Street Cred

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Language is fun. Colorful words, unique phrasing, timely sayings, regional accents, dialects – they add so much to our communication. I recalled some of the expressions, many coined by young people, which have been used by recent generations.

“Groovy” has been used to describe a thing or person that is really cool, but when something is a “hot mess” it most certainly is not cool or good. If a person tells another to “gag me with a spoon,” they are not impressed, but rather repulsed by something. And, if they are “blowing chunks” or “tossing their cookies” they have in fact actually gagged. If a person is “chillin’,” he is relaxed, the exact opposite of someone who has “gone postal.”

Things can be copacetic or heinous, just fine or awful. Girls can crush on (like) a guy, and boys can dump (break up with) a girl. They can be busted (caught), amped (excited), and cra cra (crazy). Complicated stuff! In fact, I am told by my teen sources that “cra cra” is now simply “cra.” Ocray. I mean otay. I mean okay! Crazy words and Buckwheat got combined in my boggled brain. This old mom has to work to keep up, or she will undoubtedly lose street cred.

It’s great to know the latest language when we communicate with our children, but perhaps the best way for us to gain meaningful credibility with them is by demonstrating honesty in our communications with them and others. It is by doing our jobs as parents even with that is hard. It is through showing them love always and discipline when needed.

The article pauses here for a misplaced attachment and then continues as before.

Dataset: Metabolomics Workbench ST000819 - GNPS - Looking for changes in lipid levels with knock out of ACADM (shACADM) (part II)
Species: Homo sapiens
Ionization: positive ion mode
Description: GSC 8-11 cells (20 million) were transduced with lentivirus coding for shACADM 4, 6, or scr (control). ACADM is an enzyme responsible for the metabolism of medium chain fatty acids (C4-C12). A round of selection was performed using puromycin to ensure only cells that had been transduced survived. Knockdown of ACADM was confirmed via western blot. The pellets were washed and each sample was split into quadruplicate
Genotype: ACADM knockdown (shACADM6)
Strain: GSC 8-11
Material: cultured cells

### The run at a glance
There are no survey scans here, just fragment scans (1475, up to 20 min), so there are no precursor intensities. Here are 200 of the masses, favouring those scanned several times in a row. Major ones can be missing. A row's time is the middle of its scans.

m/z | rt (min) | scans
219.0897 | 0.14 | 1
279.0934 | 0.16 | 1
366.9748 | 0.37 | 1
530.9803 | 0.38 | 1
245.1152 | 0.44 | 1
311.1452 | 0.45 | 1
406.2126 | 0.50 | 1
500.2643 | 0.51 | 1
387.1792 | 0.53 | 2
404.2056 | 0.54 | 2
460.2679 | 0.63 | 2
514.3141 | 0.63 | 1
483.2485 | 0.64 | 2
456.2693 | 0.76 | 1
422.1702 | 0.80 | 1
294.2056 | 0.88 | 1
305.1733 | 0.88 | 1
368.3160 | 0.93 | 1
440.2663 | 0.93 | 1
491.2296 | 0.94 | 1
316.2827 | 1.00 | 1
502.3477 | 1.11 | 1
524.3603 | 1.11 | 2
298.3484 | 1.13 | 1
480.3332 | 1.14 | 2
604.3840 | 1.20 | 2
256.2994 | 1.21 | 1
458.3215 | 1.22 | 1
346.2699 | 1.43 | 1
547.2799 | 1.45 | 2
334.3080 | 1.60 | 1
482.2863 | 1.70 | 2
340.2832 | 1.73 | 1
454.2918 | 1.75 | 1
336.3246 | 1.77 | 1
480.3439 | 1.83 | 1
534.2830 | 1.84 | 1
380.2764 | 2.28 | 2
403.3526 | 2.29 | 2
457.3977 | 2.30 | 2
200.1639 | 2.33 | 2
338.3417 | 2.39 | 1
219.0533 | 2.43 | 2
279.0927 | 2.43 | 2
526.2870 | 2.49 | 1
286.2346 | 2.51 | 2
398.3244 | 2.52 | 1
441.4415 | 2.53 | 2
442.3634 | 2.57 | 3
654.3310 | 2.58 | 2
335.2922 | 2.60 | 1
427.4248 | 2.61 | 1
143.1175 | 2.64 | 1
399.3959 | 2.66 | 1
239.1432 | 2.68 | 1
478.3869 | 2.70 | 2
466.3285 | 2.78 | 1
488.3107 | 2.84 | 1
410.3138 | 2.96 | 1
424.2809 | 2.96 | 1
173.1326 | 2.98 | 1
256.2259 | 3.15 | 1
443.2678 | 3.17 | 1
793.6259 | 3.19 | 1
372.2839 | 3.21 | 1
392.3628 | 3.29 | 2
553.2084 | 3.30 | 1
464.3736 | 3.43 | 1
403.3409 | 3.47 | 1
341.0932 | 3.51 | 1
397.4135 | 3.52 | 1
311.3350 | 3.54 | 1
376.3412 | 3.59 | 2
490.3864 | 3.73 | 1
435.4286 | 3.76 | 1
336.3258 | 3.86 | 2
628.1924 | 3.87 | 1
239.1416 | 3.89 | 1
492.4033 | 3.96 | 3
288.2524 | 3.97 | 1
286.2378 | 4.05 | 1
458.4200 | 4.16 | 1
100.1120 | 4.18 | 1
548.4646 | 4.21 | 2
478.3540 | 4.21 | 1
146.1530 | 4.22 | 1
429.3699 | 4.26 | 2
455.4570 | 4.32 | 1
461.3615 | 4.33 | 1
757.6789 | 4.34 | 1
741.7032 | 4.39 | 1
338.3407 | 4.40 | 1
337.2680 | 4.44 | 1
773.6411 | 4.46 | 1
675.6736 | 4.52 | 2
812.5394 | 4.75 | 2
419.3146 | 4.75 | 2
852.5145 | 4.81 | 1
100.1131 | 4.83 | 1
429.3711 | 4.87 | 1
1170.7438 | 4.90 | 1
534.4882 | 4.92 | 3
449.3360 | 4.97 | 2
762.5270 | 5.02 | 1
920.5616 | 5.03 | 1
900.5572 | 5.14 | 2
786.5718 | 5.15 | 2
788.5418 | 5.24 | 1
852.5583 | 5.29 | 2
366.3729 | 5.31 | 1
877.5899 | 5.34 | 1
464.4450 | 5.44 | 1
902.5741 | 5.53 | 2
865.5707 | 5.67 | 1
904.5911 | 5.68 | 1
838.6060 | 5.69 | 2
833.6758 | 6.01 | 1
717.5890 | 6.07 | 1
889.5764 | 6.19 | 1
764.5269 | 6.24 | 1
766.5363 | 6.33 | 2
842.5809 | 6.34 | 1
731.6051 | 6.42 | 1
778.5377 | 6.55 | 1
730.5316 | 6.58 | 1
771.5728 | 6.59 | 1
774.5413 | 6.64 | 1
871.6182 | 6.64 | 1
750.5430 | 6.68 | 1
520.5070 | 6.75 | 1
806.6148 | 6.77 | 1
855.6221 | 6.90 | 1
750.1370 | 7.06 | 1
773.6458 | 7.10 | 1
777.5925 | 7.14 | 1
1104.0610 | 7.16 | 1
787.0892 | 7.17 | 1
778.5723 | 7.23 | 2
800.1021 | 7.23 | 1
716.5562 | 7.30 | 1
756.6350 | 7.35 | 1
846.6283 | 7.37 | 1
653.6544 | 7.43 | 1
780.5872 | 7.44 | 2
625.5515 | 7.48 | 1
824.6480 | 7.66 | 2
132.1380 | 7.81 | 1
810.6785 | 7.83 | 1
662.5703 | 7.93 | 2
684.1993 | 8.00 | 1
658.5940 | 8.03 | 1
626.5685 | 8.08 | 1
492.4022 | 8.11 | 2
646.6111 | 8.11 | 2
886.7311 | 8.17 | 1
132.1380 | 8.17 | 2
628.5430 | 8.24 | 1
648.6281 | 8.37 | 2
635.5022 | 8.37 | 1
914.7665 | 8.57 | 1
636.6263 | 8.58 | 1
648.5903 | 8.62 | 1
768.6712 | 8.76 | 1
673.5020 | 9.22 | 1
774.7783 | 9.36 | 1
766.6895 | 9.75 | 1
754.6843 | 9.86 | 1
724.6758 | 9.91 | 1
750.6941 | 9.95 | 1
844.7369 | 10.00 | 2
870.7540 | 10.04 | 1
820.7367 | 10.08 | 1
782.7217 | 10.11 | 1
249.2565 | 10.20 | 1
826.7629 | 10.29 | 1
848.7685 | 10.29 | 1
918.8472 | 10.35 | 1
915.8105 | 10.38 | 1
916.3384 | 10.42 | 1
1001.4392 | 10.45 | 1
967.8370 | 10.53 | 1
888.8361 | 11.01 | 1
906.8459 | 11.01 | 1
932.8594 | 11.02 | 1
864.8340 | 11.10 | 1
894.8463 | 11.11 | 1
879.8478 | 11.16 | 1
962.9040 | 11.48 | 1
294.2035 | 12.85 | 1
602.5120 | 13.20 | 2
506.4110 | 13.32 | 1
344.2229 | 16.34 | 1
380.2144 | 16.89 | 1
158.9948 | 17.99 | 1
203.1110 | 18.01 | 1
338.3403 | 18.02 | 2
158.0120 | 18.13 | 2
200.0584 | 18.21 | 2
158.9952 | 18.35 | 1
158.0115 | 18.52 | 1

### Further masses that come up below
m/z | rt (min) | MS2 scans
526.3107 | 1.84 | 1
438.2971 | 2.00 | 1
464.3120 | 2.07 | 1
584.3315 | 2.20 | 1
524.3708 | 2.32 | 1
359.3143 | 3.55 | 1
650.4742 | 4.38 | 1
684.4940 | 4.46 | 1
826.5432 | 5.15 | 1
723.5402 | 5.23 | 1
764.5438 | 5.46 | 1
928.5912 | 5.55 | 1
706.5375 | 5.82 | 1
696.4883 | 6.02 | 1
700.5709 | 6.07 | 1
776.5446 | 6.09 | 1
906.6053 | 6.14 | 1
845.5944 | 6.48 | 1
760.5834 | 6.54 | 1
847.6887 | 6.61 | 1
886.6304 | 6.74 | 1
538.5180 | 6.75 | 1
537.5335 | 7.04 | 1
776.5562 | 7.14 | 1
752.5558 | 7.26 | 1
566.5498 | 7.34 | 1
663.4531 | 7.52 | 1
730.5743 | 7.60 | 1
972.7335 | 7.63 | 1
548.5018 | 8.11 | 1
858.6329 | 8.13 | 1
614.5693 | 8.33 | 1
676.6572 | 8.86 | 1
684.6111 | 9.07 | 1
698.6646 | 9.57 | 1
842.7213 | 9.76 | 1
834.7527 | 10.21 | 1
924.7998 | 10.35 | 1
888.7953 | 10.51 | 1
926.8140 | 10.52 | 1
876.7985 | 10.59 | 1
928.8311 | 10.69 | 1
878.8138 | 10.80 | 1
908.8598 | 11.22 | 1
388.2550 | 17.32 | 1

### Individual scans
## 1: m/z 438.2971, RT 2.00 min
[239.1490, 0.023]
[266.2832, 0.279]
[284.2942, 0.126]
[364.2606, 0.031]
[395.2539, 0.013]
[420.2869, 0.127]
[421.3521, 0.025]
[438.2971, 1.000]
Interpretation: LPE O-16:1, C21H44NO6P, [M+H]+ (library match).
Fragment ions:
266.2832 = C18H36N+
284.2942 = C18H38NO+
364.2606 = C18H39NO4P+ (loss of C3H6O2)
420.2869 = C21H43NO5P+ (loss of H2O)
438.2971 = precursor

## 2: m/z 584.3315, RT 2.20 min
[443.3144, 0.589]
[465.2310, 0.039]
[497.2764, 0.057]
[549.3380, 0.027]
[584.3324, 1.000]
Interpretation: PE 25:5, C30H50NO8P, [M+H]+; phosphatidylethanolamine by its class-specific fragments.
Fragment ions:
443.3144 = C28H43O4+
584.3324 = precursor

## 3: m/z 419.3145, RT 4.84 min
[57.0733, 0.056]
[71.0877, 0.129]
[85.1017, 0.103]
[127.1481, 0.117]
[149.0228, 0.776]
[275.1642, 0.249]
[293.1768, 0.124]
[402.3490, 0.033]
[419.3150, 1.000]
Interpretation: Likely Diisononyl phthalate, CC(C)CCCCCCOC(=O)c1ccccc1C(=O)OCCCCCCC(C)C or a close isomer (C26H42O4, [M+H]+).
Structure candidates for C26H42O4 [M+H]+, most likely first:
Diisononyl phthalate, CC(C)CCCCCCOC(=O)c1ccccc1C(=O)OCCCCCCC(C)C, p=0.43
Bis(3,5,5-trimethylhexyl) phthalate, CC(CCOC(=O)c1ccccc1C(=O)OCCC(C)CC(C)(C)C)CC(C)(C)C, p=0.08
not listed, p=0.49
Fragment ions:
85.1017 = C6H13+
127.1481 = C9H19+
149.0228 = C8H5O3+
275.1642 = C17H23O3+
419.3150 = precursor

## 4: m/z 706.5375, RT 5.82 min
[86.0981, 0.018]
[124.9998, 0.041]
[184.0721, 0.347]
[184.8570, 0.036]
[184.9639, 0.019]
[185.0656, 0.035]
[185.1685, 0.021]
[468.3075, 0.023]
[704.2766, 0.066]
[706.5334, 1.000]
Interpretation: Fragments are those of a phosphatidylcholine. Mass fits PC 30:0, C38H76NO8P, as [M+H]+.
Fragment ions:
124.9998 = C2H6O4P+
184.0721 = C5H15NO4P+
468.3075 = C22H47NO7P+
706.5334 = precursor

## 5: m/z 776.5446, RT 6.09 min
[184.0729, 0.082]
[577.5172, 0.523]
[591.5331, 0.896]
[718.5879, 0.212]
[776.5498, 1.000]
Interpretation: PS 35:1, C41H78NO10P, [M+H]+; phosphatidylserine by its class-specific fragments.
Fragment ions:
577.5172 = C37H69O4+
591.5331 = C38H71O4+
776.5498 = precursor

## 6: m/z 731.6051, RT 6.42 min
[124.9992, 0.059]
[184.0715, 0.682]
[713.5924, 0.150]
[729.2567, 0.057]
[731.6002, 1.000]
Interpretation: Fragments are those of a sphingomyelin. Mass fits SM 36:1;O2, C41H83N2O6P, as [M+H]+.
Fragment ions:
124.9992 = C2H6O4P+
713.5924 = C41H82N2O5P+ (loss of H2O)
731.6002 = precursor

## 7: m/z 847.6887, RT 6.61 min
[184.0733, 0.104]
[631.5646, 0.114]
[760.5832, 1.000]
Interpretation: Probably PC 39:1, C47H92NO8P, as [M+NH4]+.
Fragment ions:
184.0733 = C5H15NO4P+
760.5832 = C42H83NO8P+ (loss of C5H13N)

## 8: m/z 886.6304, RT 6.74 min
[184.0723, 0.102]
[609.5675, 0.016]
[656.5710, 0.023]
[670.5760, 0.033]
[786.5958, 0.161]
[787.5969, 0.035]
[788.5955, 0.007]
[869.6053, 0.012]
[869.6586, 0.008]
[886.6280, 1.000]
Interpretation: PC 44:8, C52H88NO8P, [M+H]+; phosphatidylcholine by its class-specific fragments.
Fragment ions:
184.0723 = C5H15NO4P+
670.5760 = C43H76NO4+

Outside our homes, we have the opportunity gain or lose credibility as professionals and citizens of our community. If we fail to do our jobs well or lack integrity in our workplaces, we will lose credibility. If we support local clubs and schools, participate in service or volunteer projects, and engage in local government, we will be recognized as contributing members of our community.

And, we have the honor of gaining credibility for Christ. When we demonstrate our faith to those around us, we show them how having a relationship with Him provides hope, healing and internal (as well as eternal) happiness for believers. Though the walk of His children is not always righteous and sometimes is rough, Christians choose to persevere with His help.

And no matter what lingo you use, that’s radical!

Postscript:

As I complete this post, I am hoping it will bring you a smile. However, I am feeling sad this evening. A woman in my town died today, leaving three children behind. I have known her casually for a few years, but had a few meaningful conversations with her in recent months. She wanted to help others and had considered joining my writing group, but was busy with many endeavors. I am sorry for her children and family, but I am pleased to know that she had been saved in recent months. She was living for Christ. Please remember her children in your prayers.

Enjoy a Thoughtful Thursday,

Hally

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2 responses

  1. Love the post! My kids always think it’s nuts when I speak their language. But you’re right, integrity is much more important.

    I’m so sorry to hear about your friend. Praying for her family right now.

    • Thanks for reading Lynnae! They want us to be cool, but not invade their “space” in the world, I suppose. Tricky business being a parent!